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Jeff Agne, I’m a managing director at Rothschild Asset Management and a co-portfolio manager of the large-cap value products.
Regarding how much upside we see left in stocks, we’ll point out that the market has rallied more than 20% since the vaccine news in early November. And that’s on top of a huge move off of the April 2020 lows.
So, to help put valuation into context, the stock market, as measured by the S&P 500, is trading at about 20 times 2022 consensus EPS estimates, which is a premium to the historical average. Of course, elevated valuations are at least in part supported by the unprecedented fiscal and monetary stimulus, and an economy that should experience above-trend GDP growth as we come out of this pandemic.
And just for some historical context, the S&P 500’s forward multiple reached 24 times just before the dot-com bubble burst about two decades ago — though we would note there are many differences between the environment today and during that time period.
And so maybe to answer the question more directly, we’re optimistic about corporate profits, which are ultimately a big driver of stock returns. We think we’ll continue to see upward revisions to 2021 and 2022 corporate profit estimates, and believe the market can continue to move higher. Although a lot of good news does now look discounted in stocks, which would argue for some contraction in valuation multiples as the cycle progresses.
So, in terms of where we think we are in the cycle, I mentioned stocks have had a huge move over the last year, and over the last six months or so we’ve seen the so-called reopening trade play out. So, airlines, restaurants, hotels, retailers — all the areas of the economy levered to consumer spending that Covid shut down — have rallied back hard. But the consumer remains flush with cash, and people are ready to go out and spend.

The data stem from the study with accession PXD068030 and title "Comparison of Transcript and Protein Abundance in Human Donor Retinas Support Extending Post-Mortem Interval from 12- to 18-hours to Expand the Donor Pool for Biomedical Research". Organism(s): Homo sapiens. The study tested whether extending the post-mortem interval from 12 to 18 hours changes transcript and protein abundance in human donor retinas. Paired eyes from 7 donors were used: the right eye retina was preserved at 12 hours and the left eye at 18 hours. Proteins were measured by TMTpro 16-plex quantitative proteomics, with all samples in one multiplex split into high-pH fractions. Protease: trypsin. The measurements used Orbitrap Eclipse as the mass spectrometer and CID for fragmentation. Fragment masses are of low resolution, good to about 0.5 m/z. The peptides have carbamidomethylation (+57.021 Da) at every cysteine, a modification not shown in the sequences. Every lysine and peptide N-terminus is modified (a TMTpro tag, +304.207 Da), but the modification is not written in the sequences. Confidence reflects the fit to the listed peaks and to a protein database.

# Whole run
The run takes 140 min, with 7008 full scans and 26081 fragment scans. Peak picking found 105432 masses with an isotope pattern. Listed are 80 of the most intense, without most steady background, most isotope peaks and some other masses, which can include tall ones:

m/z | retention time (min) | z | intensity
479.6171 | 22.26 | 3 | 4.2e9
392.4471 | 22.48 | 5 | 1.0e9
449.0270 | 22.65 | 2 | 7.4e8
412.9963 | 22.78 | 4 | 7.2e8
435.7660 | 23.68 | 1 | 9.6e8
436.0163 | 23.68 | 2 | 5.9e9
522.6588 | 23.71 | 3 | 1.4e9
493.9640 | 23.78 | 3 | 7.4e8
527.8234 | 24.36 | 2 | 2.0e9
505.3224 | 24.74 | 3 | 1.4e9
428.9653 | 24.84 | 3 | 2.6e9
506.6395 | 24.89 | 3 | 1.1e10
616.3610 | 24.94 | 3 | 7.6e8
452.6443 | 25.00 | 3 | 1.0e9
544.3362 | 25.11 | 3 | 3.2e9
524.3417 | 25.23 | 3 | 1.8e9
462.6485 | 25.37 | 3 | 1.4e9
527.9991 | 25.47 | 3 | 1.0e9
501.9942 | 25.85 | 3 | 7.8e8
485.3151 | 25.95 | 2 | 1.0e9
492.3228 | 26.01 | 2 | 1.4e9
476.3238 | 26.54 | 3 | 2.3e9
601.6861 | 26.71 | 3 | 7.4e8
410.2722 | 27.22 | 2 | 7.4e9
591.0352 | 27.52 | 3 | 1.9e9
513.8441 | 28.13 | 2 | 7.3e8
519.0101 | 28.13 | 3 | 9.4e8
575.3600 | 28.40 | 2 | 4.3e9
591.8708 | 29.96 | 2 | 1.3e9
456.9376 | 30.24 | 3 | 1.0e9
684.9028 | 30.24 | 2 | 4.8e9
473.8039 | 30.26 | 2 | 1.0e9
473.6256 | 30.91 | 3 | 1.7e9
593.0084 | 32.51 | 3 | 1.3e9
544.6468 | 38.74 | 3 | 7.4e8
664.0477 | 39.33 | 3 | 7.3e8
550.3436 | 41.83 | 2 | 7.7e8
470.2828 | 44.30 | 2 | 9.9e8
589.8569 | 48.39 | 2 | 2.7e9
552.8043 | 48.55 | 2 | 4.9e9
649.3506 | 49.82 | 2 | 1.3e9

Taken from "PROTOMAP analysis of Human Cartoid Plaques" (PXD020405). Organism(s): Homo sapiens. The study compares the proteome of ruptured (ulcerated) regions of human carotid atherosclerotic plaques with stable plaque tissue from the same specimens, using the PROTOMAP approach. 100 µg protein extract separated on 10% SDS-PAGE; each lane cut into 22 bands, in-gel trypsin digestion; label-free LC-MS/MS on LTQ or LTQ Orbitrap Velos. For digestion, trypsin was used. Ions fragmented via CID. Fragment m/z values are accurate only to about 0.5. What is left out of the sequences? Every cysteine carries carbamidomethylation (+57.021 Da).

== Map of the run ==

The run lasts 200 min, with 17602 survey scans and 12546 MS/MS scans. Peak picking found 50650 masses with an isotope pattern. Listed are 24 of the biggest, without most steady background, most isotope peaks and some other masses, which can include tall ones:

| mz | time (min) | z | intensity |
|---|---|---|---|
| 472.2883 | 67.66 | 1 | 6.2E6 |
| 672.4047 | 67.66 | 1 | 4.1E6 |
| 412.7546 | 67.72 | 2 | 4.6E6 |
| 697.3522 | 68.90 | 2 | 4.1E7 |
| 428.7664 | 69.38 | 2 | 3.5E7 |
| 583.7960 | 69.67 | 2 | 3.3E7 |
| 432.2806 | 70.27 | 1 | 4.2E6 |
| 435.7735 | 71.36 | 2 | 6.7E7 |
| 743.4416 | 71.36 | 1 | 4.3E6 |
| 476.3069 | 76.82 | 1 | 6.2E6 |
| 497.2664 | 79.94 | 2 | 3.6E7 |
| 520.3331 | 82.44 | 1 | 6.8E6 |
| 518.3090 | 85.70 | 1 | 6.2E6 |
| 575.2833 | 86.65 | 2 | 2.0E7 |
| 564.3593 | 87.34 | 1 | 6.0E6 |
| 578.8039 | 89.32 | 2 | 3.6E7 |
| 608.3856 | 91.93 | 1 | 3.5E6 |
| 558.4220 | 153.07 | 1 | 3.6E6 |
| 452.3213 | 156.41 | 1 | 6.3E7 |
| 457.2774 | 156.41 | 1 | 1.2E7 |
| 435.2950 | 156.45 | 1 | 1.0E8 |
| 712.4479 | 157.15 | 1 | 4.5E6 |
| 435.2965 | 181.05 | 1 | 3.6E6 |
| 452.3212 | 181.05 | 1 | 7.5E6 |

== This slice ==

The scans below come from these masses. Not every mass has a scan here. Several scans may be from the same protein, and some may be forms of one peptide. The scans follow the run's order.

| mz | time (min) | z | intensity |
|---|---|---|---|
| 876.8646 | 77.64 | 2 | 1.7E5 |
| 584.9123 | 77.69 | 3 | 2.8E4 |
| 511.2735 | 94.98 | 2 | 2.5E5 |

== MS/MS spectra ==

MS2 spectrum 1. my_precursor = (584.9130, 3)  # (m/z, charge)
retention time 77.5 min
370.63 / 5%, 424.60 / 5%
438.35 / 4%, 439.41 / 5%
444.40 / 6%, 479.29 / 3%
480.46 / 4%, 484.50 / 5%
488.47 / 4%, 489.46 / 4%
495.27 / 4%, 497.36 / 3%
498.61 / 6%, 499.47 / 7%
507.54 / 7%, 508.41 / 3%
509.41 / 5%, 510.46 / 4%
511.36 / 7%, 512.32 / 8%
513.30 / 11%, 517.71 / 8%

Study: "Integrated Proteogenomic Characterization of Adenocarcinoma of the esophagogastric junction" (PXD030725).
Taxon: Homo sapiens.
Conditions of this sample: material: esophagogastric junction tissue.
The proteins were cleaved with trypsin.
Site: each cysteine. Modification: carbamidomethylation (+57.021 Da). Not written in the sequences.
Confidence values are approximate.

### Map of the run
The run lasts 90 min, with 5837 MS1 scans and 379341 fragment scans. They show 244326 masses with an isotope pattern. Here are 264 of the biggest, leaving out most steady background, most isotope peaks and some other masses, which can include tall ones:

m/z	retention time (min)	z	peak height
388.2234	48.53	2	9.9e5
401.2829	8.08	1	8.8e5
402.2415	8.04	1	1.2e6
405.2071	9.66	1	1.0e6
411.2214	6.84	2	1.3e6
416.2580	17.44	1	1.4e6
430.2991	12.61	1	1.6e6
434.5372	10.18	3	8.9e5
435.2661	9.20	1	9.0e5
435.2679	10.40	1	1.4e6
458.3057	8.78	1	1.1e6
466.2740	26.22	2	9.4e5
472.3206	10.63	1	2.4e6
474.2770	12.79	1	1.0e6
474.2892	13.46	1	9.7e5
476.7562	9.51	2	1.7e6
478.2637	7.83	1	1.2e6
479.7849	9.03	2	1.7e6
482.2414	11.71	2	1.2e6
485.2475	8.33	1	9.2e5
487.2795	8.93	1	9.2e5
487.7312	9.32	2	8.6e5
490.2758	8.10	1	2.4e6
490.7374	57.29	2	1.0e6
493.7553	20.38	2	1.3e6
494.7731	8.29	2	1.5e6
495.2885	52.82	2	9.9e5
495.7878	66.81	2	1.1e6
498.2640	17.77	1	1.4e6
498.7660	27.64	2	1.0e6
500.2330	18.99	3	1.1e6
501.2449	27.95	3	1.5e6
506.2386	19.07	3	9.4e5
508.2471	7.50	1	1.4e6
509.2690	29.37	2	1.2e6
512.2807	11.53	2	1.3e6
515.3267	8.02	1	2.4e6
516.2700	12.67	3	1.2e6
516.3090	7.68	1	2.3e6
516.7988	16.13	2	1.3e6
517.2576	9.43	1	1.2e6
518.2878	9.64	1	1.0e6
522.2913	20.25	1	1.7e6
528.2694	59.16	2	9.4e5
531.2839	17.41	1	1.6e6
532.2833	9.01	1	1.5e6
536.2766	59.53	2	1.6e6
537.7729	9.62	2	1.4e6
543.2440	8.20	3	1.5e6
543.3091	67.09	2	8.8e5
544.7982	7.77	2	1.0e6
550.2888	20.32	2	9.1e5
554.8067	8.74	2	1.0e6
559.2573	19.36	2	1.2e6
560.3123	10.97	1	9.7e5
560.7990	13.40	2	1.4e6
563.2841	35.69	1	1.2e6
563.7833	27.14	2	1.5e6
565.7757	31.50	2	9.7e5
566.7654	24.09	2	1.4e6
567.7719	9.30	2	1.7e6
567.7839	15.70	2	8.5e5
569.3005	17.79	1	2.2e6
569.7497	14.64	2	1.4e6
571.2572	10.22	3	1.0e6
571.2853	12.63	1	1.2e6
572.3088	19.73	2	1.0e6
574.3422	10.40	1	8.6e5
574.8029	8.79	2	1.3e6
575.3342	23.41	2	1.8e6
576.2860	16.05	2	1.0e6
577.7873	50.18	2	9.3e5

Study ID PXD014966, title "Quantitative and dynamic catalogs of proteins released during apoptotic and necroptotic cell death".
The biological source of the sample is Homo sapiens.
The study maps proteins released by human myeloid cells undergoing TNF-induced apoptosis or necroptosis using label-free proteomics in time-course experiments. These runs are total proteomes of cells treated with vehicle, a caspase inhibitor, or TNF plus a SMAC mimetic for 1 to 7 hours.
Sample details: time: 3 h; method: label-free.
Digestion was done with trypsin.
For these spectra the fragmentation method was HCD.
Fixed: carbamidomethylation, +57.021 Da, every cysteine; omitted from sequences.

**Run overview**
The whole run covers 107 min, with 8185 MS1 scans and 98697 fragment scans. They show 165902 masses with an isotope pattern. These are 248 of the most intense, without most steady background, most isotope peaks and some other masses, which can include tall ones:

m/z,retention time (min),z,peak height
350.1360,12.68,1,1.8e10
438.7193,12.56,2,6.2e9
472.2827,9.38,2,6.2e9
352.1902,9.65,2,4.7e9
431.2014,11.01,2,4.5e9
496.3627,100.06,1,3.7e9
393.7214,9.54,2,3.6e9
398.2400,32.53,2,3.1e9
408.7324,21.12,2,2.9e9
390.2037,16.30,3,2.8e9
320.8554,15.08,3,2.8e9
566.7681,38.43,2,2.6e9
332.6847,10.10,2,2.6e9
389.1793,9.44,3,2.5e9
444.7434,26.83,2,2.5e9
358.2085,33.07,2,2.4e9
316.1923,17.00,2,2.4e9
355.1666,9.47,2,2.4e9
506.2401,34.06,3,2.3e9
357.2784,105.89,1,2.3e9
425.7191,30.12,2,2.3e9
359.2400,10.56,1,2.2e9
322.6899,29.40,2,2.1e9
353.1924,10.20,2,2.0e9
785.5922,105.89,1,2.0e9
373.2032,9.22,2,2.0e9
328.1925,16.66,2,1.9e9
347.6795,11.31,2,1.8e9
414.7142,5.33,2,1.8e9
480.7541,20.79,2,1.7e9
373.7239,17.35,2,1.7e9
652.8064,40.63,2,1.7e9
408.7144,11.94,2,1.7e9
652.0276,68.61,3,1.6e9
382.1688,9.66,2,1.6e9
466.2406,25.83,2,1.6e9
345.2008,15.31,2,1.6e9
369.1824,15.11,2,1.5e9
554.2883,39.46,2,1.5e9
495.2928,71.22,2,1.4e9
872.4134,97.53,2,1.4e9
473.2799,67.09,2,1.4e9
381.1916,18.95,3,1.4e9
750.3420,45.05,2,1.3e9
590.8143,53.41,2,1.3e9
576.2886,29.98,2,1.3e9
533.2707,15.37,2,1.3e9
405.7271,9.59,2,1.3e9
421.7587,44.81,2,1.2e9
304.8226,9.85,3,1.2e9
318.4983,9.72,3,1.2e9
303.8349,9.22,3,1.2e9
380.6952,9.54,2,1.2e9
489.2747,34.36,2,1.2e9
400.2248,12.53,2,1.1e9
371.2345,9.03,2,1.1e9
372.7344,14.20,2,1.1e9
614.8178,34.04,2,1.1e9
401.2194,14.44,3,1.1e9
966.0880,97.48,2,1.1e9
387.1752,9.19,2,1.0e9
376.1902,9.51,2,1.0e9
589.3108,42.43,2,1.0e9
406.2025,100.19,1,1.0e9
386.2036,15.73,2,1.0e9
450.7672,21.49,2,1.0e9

So, with that said, we think that leaves us somewhere in the middle innings of the cycle. We think and we hope that the worst of this pandemic is behind us. We’ve seen more than half of the U.S. population get vaccinated, and Covid cases and deaths continue to drop.
GDP growth should be very strong in 2021 and into 2022, and additional positive estimate revision, should we get them — and we think we will — will support the market at current levels and could lead to further upside.
One thing to keep an eye on is inventory levels. Covid depleted a lot of the inventory and various supply chains around the world, and it’s going to take some time for that to normalize. That’s one of the reasons we think we’re moving into the middle innings of the cycle.
But make no mistake, economic momentum keeps building, GDP growth is accelerating, credit growth remains very healthy, profit margins are near all-time highs and the Fed remains accommodative. And for all those reasons, we remain constructive on the market.
So, where’s inflation headed, and how worried are we about it? It’s a very topical question. It seems like every time I read the newspaper, I see more and more evidence of inflation in the system, and there’s no question that all the liquidity in the system is inflating asset prices in many end markets.
We see it in the housing market with inputs like lumber. We see it in metal and food commodity prices, in our fuel prices, the new and used car market, furniture, etc. And so far, most of that inflation is being passed through. So, rising lumber prices are flowing through to higher home prices to the home buyer, for example.
So, it’s something we’re really focused on. And I think the question really comes down to whether or not the inflation we’re seeing is transitory, or whether it could last longer, and whether or not the reopening of the economy could actually ease inflation as the consumer is able to go out and spend their money in additional parts of the economy, like in travel and leisure experiences.
Could rising inflation force the Fed to have to taper sooner than expected? You know, it certainly could, and that’s perhaps the biggest tail risk we see right now. If we see evidence that inflation is running hotter than expected, it could force the Fed to taper sooner than the timeline they’ve given.
Right now, consensus is for the Fed to begin to taper sometime in late 2021 or early 2022. And if the perception in the market is that the Fed is acting sooner because they are behind the curve, we don’t think the market will react well to that.
But on the other hand, if the Fed starts to taper because the underlying economic growth is strong, with strong underlying demand in the economy, we think the market could handle that, especially given that rates are near historic lows.
And lastly, we think the Fed is willing to allow inflation to run a little above their normal 2% target for some time before they’ll feel the need to act.